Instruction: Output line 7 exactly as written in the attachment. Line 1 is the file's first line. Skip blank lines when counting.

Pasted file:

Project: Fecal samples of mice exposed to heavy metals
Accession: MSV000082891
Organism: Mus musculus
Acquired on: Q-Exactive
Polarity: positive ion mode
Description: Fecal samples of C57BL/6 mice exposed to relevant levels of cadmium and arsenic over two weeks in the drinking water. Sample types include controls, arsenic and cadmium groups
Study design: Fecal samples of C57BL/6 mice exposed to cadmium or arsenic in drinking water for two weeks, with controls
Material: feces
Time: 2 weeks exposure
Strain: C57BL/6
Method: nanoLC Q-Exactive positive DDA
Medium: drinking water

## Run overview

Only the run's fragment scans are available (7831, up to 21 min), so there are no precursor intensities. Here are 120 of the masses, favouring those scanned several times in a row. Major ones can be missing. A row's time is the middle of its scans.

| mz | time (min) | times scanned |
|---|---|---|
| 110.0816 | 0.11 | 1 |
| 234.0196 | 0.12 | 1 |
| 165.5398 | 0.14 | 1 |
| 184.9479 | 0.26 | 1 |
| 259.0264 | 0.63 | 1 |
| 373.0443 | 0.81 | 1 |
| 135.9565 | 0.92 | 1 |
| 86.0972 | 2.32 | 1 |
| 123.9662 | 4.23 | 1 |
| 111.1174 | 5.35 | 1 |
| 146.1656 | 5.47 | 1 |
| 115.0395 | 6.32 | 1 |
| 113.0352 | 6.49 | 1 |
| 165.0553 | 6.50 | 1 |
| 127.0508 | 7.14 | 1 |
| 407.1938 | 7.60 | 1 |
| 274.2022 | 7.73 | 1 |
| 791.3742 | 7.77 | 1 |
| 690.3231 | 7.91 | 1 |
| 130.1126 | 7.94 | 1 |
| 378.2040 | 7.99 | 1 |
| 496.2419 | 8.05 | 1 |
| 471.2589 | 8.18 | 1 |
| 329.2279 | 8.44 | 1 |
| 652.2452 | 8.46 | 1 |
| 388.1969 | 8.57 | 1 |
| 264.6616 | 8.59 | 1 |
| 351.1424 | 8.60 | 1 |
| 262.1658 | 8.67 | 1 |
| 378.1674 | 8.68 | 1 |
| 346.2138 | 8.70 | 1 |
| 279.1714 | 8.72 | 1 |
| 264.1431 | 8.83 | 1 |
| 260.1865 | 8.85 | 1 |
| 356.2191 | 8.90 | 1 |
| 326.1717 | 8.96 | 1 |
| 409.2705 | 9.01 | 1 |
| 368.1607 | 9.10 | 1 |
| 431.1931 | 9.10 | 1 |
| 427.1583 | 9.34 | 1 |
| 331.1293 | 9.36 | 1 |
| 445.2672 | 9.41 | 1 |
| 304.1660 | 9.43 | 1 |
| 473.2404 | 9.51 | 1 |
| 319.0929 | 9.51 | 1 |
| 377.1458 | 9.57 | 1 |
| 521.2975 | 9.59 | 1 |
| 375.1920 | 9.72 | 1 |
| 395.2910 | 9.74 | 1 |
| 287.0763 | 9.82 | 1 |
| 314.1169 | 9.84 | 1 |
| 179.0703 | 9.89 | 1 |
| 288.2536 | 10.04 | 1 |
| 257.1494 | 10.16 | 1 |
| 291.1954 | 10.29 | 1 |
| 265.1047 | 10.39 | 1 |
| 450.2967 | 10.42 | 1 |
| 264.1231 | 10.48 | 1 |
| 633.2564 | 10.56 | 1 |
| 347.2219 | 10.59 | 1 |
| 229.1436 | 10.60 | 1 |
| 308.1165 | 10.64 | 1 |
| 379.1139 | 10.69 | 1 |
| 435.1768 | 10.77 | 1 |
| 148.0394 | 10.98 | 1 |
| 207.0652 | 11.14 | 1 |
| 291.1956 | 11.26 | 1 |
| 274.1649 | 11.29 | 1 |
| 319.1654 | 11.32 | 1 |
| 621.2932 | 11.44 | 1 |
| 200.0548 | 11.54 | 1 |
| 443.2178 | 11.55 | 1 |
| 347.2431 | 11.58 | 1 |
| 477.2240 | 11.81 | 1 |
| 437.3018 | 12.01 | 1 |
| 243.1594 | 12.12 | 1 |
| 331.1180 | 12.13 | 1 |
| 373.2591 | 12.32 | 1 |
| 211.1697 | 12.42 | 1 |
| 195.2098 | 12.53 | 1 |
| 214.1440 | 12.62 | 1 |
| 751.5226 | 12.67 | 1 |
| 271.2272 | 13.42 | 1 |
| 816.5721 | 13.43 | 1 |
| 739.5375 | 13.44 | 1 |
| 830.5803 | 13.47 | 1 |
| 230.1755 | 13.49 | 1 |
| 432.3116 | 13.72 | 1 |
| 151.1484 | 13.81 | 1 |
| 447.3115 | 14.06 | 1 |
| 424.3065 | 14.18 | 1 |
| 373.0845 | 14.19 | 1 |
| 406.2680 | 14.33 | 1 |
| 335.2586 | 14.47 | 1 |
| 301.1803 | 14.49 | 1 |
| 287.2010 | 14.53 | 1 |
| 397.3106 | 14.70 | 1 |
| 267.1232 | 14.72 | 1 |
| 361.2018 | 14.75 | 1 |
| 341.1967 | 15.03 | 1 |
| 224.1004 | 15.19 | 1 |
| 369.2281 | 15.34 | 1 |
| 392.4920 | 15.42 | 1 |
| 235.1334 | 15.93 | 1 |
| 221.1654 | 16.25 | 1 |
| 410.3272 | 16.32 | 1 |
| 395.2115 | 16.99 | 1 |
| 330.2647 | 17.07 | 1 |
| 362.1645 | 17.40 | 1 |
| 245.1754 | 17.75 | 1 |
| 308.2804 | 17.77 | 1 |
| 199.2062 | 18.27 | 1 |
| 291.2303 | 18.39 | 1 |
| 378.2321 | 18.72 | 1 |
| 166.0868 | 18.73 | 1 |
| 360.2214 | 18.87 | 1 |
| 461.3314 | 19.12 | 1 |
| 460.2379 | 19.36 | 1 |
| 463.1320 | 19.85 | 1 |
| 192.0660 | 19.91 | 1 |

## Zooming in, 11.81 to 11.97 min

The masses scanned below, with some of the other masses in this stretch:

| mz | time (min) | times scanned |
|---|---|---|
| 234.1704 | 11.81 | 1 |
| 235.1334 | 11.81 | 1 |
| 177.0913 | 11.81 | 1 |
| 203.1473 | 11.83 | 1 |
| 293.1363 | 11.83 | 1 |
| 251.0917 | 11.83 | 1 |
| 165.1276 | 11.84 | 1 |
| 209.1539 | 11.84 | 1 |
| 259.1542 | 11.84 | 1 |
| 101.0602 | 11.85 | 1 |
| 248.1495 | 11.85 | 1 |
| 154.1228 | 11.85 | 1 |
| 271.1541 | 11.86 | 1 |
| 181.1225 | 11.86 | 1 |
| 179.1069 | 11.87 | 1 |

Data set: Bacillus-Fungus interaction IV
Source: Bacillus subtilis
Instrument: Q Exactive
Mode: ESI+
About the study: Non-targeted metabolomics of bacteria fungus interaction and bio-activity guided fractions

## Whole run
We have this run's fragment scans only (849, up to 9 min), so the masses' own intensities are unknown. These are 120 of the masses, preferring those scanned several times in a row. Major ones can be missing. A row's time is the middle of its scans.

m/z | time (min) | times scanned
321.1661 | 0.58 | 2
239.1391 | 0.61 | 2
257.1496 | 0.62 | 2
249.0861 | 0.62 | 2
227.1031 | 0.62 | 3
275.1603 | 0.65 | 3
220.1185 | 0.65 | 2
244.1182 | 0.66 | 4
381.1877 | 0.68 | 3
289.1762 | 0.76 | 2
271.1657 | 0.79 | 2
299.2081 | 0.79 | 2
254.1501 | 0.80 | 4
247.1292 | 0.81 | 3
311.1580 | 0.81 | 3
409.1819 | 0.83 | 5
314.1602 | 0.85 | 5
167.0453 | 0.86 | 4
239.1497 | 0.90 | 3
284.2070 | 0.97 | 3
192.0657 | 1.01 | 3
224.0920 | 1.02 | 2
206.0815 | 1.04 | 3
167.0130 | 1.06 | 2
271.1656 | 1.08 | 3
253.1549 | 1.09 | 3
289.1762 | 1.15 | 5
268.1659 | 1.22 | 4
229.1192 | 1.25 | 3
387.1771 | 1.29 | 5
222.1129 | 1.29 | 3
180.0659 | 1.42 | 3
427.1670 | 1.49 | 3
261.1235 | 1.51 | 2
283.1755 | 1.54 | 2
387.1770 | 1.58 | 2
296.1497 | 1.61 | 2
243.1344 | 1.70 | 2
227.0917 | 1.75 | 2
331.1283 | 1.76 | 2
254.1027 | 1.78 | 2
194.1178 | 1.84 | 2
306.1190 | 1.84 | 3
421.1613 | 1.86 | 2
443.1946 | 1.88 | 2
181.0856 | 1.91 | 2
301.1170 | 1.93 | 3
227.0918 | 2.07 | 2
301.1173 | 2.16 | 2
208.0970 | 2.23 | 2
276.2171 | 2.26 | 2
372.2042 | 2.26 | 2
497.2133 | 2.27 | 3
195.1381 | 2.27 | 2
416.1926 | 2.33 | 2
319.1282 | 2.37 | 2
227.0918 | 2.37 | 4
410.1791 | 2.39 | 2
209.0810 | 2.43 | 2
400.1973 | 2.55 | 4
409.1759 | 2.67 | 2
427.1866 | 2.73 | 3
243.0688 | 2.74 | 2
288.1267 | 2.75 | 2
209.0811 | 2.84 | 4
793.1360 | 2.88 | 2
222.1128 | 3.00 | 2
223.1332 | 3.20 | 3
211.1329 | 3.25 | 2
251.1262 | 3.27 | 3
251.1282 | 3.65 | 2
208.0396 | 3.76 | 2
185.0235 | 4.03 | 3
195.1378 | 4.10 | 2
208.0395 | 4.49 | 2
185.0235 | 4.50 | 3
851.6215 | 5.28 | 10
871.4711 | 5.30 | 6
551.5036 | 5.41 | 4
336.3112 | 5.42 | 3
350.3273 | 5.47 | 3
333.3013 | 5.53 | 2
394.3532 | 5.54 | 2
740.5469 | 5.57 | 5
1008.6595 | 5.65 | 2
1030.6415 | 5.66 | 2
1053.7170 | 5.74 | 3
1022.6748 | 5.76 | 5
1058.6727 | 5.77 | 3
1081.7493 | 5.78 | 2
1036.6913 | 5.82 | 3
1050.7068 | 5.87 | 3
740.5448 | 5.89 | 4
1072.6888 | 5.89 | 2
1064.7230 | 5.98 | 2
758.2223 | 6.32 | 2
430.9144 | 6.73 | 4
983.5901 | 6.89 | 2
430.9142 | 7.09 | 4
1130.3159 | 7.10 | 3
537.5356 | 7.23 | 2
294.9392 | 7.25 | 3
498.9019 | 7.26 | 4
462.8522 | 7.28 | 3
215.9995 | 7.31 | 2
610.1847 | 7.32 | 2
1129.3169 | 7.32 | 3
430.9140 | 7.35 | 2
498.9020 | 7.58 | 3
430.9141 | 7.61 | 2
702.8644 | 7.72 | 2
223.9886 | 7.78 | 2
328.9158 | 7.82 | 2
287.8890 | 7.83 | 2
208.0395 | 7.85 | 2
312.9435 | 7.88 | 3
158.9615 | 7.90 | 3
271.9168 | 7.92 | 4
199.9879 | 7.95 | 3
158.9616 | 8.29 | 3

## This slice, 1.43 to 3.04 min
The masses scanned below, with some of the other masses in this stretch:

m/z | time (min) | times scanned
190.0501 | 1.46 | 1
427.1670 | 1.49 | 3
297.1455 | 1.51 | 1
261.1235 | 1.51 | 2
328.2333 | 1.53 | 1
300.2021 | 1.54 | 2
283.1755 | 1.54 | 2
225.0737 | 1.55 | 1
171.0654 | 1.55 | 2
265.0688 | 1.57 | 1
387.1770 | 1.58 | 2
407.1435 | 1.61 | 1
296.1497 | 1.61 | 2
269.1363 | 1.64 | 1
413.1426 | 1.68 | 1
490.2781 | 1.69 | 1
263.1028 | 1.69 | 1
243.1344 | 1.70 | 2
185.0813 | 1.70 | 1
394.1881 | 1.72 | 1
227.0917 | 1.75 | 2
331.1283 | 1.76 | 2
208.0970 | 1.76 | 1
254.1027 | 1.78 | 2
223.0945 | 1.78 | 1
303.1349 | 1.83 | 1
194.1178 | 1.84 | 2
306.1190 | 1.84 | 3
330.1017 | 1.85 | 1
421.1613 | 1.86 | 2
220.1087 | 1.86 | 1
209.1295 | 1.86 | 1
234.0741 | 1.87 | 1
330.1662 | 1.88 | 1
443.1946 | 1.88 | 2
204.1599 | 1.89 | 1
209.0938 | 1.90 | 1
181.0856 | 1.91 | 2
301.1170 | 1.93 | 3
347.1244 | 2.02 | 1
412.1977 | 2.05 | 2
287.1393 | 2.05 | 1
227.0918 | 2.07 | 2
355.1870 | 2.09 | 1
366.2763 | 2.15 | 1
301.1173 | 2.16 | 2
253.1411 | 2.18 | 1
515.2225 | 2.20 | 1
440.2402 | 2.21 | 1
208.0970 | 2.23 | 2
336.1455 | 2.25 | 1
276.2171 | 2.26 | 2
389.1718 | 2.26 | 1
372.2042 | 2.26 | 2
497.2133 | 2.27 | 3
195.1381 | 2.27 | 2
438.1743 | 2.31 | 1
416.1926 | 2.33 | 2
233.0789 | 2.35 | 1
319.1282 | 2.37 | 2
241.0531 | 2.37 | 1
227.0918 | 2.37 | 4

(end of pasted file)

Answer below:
Study design: Fecal samples of C57BL/6 mice exposed to cadmium or arsenic in drinking water for two weeks, with controls